A Body in Fukushima, (Eiko's collaborative work with historian and photographer William Johnston) will be on view at the Cathedral of Saint John Divine as a part of the Cathedral's larger art exhibition, The Christa Project. Eiko is named as an artist in residence for the year and co-curates her photo exhibition, performances, and other activities, all of which explore the dignity and transcendence inherent in the ordinary and the disregarded.
Grantee: Eiko & Koma Otake
ACC provided support to The Spencer Museum of Art for the exhibition Temporal Turn: Art and Speculation in Contemporary Asia. This major international exhibition at the University of Kansas features 26 contemporary artists from across Asia whose work explores ideas about time, history and memory. In addition to works from the museum’s permanent collection, “Temporal Turn” includes international loans and site-specific commissions by four artists-in-residence.
On March 11, 2017, Remembering Fukushima: Art and Conversation at the Cathedral will commemorate the sixth anniversary of the Fukushima Nuclear Disaster in Japan. Conceived by the Cathedral’s artist-in-residence, Eiko Otake, this four-hour program will bring together scholars, specialists, and artists of many disciplines to create an occasion that aspires to be both informative and affecting. Eiko invites you to join her at the Cathedral to explore the relationship of body, place, and history on March 11 from 1pm to 5pm.
Eiko Otaka received an ACC Fellowship in 2003 for research on dance in Cambodia.
Grantee: Eiko & Koma Otake
The focus of Yuko Mohri’s debut UK solo will be an installation of her project Moré Moré [Leaky], a long-term research project into the Tokyo metro. Mohri exhibited her first iteration of the project at the prestigious Nissan Art Award 2015, which she consequently won. Mohri’s work is responsive to the built environment. Her kinetic installation at White Rainbow will be in the form of a circuit, with found materials ‘wired’ together to contain flowing water, mimicking makeshift water repairs she noticed in the Tokyo metro. Mohri’s Moré Moré [Leaky] series is characterised by extensive fieldwork, including a range of photographic documentation of the repairs. A selection of these photographs will be produced and displayed for the first time at White Rainbow, and will connect Mohri’s research and work with photography to her installation work, for which she is best known.
Grantee: Yuko Mohri
This play is an inquiry into the relationship of religion and folk narratives featuring Dulaang UP under the direction of Jose Estrella with lighting design by Barbie Tan-Tiongco and adaptation by playwright Rody Vera, all ACC grantees.
Asia TOPA: Asia-Pacific Triennial of Performing Arts is an artistic celebration of Australia's relationship with contemporary Asia. Vital, fresh and always unpredictable, Asia TOPA offers a city-wide window onto the creative imaginations fuelling the many cultures of the region.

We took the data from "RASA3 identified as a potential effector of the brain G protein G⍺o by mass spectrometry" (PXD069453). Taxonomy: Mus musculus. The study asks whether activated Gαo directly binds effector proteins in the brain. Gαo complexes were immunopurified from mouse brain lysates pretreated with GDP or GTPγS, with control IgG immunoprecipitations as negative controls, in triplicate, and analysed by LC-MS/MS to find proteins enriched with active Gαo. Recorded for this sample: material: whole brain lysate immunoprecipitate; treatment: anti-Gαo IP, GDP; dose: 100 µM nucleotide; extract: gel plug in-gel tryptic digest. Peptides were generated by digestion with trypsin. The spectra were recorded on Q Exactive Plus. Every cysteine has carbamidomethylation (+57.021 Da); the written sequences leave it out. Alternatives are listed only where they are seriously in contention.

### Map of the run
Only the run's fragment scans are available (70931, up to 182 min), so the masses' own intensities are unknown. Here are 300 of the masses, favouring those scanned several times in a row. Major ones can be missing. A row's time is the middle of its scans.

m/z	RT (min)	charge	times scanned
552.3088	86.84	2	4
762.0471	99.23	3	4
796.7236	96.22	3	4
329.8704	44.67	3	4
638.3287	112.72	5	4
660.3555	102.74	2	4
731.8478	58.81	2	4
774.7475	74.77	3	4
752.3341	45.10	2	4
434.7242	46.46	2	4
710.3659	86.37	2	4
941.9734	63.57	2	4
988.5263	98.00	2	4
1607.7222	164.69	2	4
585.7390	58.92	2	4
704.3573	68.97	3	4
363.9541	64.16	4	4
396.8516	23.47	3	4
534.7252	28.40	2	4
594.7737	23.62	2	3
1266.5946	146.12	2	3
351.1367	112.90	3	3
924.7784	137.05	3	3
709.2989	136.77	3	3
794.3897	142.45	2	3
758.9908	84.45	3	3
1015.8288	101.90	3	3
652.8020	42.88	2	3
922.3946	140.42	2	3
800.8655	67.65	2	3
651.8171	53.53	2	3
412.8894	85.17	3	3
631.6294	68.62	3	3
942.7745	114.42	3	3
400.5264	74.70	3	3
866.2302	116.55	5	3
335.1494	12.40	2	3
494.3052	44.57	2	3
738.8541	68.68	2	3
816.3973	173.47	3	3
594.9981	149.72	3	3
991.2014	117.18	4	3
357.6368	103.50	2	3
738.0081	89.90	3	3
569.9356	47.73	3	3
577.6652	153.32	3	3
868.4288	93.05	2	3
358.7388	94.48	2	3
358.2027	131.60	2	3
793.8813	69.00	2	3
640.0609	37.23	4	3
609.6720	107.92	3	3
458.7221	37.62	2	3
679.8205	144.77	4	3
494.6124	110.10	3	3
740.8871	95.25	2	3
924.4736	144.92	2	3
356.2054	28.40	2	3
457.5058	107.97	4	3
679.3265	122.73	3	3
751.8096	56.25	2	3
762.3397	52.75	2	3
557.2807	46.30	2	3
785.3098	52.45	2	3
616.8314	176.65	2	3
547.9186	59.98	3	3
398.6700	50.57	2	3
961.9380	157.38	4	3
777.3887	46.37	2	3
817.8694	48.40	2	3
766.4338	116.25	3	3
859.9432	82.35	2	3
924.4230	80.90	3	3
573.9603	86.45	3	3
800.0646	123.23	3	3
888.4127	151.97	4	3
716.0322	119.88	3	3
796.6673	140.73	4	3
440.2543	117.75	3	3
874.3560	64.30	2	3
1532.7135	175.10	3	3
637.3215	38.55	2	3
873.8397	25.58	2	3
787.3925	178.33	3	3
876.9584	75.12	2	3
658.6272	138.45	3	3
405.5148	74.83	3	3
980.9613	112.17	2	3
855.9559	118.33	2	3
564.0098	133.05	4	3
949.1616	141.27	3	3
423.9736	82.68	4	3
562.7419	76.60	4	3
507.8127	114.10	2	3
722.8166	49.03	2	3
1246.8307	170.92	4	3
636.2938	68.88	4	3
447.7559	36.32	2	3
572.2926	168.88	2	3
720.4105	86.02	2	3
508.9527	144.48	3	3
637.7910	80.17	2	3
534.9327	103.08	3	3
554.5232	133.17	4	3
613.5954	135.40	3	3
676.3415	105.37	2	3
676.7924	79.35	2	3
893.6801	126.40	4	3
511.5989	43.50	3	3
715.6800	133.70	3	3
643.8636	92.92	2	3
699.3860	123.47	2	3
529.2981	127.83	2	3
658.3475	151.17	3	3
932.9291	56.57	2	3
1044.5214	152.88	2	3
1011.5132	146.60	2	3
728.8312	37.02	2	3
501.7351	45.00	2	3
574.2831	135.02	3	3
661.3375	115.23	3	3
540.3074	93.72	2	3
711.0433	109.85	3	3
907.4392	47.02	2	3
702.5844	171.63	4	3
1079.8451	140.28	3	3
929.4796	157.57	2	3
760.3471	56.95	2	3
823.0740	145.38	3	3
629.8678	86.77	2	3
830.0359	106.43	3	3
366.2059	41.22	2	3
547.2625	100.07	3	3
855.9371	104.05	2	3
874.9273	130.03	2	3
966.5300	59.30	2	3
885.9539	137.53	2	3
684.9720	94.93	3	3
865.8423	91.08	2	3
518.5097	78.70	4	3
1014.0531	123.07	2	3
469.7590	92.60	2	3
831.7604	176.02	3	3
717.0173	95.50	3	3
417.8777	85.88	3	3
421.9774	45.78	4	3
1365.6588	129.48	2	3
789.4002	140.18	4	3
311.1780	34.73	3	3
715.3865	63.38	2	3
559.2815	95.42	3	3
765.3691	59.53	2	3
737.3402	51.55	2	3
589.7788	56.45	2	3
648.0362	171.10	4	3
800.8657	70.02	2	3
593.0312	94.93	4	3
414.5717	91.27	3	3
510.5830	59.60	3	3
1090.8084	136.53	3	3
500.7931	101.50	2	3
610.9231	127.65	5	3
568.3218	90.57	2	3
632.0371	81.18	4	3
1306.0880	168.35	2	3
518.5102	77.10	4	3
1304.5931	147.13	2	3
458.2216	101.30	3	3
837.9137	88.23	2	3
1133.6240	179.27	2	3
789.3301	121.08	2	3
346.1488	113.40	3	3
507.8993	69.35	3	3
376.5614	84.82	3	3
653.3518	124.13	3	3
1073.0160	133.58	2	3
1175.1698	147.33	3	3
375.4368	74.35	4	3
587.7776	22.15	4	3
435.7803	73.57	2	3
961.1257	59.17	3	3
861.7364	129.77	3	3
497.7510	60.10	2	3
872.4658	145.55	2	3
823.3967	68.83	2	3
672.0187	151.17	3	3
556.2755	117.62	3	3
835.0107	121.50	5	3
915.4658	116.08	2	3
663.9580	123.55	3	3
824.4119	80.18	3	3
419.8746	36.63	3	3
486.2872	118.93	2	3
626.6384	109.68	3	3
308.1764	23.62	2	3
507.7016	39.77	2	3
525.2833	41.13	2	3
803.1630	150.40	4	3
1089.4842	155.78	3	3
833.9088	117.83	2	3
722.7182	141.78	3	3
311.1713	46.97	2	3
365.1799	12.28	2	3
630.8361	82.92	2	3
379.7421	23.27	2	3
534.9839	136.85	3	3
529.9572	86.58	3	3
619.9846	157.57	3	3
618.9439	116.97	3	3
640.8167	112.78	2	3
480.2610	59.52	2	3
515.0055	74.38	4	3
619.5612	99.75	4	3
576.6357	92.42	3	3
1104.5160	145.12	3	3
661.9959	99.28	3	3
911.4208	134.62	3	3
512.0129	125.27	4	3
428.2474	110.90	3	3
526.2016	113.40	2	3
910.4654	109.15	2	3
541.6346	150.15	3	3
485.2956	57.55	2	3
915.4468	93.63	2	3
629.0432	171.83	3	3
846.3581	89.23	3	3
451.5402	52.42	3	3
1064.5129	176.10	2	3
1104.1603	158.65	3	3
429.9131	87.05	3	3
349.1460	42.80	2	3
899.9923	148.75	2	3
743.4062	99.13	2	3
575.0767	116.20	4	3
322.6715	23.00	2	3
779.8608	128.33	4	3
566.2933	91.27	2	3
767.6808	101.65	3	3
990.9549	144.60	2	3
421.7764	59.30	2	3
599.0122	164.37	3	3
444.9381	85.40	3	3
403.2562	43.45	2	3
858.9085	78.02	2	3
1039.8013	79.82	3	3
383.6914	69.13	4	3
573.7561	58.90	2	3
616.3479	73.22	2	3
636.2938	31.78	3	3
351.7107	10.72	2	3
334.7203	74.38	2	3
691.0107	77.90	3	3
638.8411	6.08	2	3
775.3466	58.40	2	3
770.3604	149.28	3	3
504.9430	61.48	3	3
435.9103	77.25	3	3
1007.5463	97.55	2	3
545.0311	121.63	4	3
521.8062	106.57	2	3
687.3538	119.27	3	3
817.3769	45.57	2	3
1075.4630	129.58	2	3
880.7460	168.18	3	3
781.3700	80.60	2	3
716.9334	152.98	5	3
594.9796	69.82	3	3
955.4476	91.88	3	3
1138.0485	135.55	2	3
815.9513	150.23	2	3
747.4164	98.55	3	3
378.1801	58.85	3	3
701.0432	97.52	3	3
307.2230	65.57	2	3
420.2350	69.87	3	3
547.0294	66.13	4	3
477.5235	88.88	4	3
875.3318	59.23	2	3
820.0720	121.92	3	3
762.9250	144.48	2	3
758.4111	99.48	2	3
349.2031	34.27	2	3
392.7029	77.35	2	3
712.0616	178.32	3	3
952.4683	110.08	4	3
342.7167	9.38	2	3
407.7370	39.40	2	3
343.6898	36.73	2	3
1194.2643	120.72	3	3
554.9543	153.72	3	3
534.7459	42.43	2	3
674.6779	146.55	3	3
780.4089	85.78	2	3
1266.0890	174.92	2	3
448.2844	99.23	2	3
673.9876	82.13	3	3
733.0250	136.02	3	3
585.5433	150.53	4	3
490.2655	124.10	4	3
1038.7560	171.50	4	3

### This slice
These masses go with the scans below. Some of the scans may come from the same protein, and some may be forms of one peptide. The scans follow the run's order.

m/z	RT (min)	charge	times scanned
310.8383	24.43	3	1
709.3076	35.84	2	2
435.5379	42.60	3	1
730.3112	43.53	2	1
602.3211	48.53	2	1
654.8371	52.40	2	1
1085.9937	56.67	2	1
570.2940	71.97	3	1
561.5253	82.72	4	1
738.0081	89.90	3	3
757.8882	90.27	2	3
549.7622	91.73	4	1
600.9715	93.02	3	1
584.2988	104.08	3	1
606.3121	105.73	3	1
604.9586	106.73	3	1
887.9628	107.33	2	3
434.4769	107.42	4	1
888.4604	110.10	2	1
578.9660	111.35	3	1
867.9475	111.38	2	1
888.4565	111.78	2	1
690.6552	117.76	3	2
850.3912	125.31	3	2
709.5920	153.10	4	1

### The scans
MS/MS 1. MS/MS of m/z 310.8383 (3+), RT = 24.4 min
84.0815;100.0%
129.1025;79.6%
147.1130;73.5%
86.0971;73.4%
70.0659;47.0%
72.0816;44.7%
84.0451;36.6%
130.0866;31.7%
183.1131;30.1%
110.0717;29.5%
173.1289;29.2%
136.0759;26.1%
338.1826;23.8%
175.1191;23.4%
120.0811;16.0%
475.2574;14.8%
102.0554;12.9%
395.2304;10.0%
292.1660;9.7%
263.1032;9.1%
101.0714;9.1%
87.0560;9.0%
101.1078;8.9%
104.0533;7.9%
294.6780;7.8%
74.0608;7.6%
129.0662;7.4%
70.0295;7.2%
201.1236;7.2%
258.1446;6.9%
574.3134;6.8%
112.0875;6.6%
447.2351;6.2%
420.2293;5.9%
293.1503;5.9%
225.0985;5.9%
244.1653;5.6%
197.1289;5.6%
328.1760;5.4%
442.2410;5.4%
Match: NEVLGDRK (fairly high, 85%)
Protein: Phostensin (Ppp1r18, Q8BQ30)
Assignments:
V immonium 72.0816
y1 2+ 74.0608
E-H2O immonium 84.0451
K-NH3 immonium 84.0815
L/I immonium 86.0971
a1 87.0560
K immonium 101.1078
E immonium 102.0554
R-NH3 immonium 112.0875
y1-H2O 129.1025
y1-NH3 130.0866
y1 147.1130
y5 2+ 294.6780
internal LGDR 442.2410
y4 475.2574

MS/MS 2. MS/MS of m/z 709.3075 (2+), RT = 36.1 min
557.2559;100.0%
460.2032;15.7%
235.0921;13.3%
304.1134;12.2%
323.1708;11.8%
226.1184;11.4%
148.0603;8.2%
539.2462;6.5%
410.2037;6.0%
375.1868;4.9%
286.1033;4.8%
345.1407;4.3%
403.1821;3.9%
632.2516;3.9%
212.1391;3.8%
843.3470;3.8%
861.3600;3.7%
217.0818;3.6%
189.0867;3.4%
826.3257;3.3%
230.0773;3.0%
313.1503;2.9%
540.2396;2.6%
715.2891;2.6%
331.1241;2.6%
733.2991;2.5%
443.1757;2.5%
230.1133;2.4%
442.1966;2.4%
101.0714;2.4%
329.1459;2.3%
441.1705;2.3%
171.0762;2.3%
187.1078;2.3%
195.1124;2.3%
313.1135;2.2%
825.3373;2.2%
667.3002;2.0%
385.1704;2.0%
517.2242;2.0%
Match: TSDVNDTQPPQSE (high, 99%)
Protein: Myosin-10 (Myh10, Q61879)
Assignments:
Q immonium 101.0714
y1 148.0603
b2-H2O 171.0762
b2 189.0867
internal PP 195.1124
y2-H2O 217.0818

The Asia Triennial of Performing Arts features numerous dance works from all over the region. China’s avant-garde Tao Dance Theatre performs two pieces from Tao Ye’s Straight Line Trilogy; in Eko Supriyanto’s Balabala, women combine dance with martial arts while his Cry Jailolo is a paean to endangered nature; Javanese music duo Senyawa together with Dancenorth and Lucy Guerin Inc present Attractor, a “trance-noise odyssey”; and in Dancing with Death, Thai choreographer Pichet Klunchun creates a space between life and afterlife inspired by the Phi Ta Khon ghost festival; and and the world premier of Wang Chong's "Little Emperors." Jen Shyu will have a solo recital on February 18.
Tatsuo Miyajima, one of Japan’s most renowned contemporary artists, is known for his sculptures and room-scale installations incorporating light and numbers.
Tatsuo Miyajima: Connect With Everything encompasses his sculptural works, rooms and environments, and performance videos. Time and its passage are explored through the works and represented visually by multiple, small digital counting devices. Miyajima developed his first customised digital counters in the late 1980s, using light emitting diodes or LEDs. These ‘counter gadgets’ remain central to his art today, their red and green palette expanding in the mid-1990s to include blue, then white, as LED technology developed in and beyond Japan.
Grantee: Tatsuo Miyajima
CrossCurrent IV is an unprecedented project by Nai-Ni Chen Dance Company, Taipei Economic and Cultural Office in NY, and Flushing Town Hall, offering a dynamic showcase of superb dancers/choreographers from Taiwan. A panel discussion will follow the works of internationally renowned choreographer Kun-Yang Lin, leading principal of Martha Graham Dance Company Pei-Ju Chien Pott, and National Endowment of the Arts Choreography and Asian Cultural Council Fellow Nai-Ni Chen.
Grantee: Nai-Ni Chen Dance Company
Flutes of Hope, which debuted at the Cathedral of St. John the Divine in 2012 and is led by ACC's former Director Ralph Samuelson, is an annual music program paying tribute to the resilience and compassion of the Japanese people following the devastating earthquake, tsunami, and nuclear reactor calamity of March 2011. Now commemorating the sixth anniversary of this unprecedented triple disaster, Flutes of Hope reaches out to the spirits of those lost and honors the selfless dedication of those rebuilding their communities.
This year’s program is inspired by the themes of the Cathedral’s Dignity Initiative and The Christa Project and features poems written by earthquake survivors in Fukushima and neighboring regions.
Participating artists are ACC grantees Elizabeth Brown, shakuhachi and silver flute; Eiko Otake, recitation and dance; Karen Kandel, recitation; and performers Ralph Samuelson, shakuhachi; Steve Gorn, bansuri; Sylvain Leroux, fula flute.